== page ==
An electronic mesh that integrates with brains
This tiny electronic mesh sensor is thin and flexible enough to be injected into the brain and gentle enough to integrate fully with brain cells, making human cyborgs a possibility Lieber Research Group, Harvard University

Scientists from China and the US have found a pioneering way to inject a tiny electronic mesh sensor into the brain that fully integrates with cerebral matter and enables computers to monitor brain activity.

Researchers from Harvard and the National Center for Nanoscience and Technology in Beijing have succeeded in inventing a flexible electrical circuit that fits inside a 0.1mm-diameter glass syringe in a water-based solution.

When injected into the brains of mice, the mesh unfurled to 30 times its size and mouse brain cells grew around the mesh, forming connections with the wires in the flexible mesh circuit. The biochemical mouse brain completely accepted the mechanical component and integrated with it without any damage being caused to the mouse.

The mice who received the implants are thriving and while today they need to be connected by a wire to the computer so their brain activity can be monitored, in the future this could be wireless, and the same technique could be used to integrate an electric mesh with a human brain.

The research, entitled Syringe-injectable electronics, is published in the journal Nature Nanotechnology.

What is neural lace?

Neural lace is a concept first coined in The Culture, a series of sci-fi books written by Iain M Banks, where humans living on another planet install genetically engineered glands in their brains that can secrete stimulants, psychedelics and sedatives any time they like.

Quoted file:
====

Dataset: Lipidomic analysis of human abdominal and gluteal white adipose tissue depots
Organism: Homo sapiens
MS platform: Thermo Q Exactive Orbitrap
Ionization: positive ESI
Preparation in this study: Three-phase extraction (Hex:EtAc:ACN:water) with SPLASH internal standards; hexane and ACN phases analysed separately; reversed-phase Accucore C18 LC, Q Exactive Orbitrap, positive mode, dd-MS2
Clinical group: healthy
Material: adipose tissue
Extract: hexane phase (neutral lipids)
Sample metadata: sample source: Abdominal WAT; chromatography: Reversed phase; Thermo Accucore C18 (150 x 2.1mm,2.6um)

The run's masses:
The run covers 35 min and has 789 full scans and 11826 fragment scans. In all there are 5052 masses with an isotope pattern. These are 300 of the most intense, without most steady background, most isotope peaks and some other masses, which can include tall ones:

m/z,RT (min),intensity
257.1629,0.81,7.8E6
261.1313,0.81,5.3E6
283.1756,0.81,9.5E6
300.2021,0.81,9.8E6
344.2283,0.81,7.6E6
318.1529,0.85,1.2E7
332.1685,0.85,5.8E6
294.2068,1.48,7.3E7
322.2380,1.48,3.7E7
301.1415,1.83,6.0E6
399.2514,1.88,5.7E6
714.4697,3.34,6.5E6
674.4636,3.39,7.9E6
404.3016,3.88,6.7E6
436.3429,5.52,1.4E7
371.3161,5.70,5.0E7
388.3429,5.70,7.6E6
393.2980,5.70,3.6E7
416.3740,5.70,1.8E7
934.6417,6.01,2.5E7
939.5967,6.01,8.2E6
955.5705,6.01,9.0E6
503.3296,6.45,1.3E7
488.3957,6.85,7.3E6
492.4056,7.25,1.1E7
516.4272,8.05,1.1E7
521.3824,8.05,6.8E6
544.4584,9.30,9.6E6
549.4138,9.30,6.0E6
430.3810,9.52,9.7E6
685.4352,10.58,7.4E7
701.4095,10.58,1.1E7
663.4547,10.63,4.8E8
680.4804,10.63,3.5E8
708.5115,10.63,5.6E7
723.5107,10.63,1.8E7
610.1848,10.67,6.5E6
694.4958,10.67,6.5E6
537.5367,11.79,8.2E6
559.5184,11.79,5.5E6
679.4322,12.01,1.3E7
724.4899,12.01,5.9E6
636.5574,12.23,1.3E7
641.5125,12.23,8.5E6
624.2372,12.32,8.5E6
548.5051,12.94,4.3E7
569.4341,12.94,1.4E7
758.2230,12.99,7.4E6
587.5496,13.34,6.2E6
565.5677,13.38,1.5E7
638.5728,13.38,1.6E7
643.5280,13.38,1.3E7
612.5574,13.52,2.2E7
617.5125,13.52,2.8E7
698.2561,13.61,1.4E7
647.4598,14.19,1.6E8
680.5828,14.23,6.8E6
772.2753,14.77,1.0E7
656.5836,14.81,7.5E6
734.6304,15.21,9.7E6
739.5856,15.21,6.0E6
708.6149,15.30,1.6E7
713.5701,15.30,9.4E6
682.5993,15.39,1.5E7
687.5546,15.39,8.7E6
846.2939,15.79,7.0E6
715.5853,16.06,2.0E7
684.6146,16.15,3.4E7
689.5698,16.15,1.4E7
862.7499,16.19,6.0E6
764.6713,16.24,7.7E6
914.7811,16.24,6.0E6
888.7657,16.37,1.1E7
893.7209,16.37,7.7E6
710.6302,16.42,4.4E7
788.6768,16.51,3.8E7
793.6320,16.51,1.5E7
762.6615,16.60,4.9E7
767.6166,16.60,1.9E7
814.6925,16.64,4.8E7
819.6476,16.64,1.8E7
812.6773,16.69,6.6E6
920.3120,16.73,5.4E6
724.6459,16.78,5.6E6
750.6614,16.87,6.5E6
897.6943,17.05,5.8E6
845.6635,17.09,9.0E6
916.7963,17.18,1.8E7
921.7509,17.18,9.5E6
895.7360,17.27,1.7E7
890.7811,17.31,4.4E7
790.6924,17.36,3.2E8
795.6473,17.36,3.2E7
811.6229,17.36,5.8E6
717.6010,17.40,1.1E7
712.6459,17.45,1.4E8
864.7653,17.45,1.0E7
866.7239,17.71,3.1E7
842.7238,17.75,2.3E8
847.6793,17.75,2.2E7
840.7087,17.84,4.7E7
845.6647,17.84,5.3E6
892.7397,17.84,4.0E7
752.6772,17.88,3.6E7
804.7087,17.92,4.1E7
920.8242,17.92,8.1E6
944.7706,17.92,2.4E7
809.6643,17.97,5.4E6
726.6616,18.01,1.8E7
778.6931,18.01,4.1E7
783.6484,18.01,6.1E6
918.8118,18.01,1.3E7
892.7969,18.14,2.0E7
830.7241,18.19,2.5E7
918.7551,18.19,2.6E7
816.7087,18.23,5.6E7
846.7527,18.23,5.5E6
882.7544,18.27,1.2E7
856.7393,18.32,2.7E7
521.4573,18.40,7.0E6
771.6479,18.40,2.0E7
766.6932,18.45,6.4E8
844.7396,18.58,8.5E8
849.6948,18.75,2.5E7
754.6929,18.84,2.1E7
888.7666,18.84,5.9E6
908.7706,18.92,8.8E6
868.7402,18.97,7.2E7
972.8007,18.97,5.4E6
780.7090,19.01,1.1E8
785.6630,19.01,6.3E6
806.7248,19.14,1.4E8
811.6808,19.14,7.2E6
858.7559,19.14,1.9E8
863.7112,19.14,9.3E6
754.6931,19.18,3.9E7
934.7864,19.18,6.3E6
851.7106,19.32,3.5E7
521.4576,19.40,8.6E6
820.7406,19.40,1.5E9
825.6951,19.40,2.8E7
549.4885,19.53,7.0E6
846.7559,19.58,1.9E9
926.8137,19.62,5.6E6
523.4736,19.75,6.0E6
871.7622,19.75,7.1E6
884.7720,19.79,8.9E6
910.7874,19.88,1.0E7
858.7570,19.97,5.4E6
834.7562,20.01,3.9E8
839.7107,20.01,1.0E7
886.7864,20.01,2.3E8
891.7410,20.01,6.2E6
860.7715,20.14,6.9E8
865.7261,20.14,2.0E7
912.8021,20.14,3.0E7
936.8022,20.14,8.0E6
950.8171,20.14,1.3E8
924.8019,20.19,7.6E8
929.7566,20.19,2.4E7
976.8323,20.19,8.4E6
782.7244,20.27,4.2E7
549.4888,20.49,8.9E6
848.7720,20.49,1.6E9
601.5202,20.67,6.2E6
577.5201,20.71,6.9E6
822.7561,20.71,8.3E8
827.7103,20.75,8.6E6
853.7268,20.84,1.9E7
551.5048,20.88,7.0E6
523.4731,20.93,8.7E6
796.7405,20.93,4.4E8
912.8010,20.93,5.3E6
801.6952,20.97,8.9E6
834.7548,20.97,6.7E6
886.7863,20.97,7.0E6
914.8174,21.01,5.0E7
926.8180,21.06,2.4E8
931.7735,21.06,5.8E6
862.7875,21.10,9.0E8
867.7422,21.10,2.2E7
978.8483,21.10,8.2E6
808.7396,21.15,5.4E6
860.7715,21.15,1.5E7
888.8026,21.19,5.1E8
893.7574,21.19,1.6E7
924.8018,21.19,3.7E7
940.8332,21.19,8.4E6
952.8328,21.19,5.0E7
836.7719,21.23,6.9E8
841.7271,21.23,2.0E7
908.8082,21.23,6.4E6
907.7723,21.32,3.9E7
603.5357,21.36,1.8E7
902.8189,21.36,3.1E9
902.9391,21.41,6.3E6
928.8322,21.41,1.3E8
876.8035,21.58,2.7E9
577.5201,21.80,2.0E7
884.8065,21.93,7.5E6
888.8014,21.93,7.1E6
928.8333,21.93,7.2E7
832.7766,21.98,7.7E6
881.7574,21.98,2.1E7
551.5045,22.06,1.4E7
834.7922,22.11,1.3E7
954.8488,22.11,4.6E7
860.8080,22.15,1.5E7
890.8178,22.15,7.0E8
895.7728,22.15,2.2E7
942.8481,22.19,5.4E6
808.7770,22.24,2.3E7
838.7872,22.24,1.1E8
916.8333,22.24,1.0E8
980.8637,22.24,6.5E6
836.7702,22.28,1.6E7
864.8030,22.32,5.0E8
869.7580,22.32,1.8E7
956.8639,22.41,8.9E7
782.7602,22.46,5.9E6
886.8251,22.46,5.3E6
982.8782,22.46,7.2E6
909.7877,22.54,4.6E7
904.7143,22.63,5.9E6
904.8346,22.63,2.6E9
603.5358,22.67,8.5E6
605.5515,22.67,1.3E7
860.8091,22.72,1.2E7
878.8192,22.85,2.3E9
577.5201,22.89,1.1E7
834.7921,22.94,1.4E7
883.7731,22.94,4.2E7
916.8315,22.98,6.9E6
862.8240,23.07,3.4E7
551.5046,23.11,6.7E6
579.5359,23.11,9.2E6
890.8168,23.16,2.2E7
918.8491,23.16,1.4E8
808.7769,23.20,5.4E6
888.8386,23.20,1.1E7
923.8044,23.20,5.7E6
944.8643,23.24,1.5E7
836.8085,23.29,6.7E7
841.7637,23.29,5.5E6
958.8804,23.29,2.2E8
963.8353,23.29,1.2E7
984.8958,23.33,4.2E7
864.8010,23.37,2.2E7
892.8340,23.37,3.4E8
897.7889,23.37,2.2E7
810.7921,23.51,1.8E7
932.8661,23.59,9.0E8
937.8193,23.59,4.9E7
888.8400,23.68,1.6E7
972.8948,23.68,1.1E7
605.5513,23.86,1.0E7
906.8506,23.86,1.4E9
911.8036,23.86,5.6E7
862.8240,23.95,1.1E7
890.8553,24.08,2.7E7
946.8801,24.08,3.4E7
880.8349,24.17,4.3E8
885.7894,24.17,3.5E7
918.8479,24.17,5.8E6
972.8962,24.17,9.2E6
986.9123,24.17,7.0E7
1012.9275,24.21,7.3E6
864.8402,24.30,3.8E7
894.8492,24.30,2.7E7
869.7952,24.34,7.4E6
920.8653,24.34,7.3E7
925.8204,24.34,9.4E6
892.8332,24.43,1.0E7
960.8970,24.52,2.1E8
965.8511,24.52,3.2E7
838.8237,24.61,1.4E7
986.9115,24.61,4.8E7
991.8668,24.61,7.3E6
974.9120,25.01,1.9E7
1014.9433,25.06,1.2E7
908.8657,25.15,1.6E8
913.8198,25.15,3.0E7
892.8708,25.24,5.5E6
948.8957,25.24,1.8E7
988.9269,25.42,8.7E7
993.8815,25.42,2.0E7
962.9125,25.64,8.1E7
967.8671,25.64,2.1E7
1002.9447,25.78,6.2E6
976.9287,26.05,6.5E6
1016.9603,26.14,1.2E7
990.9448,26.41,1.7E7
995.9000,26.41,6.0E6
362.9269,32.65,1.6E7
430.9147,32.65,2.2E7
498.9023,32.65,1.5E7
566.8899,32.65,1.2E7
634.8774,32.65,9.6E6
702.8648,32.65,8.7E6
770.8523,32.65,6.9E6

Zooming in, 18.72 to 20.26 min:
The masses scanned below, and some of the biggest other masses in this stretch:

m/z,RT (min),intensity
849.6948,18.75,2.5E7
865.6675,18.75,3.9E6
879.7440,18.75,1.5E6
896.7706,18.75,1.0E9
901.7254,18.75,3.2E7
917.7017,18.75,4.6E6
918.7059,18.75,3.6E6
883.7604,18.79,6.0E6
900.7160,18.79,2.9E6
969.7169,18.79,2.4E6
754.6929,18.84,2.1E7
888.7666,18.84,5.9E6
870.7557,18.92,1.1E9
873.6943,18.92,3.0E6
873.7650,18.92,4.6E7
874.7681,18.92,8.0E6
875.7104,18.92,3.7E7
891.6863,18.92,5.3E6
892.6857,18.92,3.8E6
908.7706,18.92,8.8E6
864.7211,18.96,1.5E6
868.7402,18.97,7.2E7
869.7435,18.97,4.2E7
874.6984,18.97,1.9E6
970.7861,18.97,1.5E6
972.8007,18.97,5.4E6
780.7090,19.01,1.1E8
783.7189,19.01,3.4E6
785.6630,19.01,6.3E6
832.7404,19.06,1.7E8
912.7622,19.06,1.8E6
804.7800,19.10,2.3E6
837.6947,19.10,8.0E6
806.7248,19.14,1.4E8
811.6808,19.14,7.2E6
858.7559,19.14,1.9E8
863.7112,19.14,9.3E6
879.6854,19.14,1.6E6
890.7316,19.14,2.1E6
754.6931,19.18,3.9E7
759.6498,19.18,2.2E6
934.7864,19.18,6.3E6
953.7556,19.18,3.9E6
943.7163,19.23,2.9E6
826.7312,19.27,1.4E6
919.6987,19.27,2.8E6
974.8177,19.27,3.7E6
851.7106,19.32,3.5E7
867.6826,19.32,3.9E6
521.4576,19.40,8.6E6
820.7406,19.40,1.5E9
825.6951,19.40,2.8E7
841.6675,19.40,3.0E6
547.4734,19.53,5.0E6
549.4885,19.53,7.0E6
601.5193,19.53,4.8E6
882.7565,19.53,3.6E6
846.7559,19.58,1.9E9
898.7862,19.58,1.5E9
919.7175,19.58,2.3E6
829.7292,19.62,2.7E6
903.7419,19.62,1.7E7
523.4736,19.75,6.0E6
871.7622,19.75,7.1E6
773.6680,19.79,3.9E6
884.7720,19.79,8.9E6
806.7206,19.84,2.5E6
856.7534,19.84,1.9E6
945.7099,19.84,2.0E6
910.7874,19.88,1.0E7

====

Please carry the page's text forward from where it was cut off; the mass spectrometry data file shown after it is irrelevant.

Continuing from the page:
The concept has proved so popular that even the Halo video game plotlines feature soldiers who have had neural lace implanted into the base of their skulls, so they show up on radar as friends or foes.

At the moment, electric shock treatment is available for patients suffering from severe muscle spasms, whereby long wires are inserted deep into the brain, but this approach is only used in worst case scenarios, as any type of incision risks damaging the brain.

But if the neural lace is able to completely integrate with the human brain, this would enable doctors to treat all sorts of neurodegenerative diseases that are currently difficult to cure.

The beginning of the true human cyborgs

But there's also the sci-fi element of cyborgs – humans that have electronic parts in them –becoming a reality, as well as the concept of humans having brains that can instantly tap into infinite knowledge, such as the plot in the Scarlett Johansson film Lucy.

So-called cyborgs do exist in the world, but only to the extent of being patients fitted with bionic limbs or people who choose to have microchips implanted into their bodies, whereas an electronic mesh in the brain connected to a computer would be another ballpark completely.

According to The Smithsonian, the US Air Force has funded part of the study as part of its Cyborgcell programme, which wants to create small-scale electronics for the "performance enhancement" of cells.

Charles Lieber, a nanotechnologist at Harvard University and co-author of the study, said: "We're trying to blur the distinction between electronic circuits and neural circuits."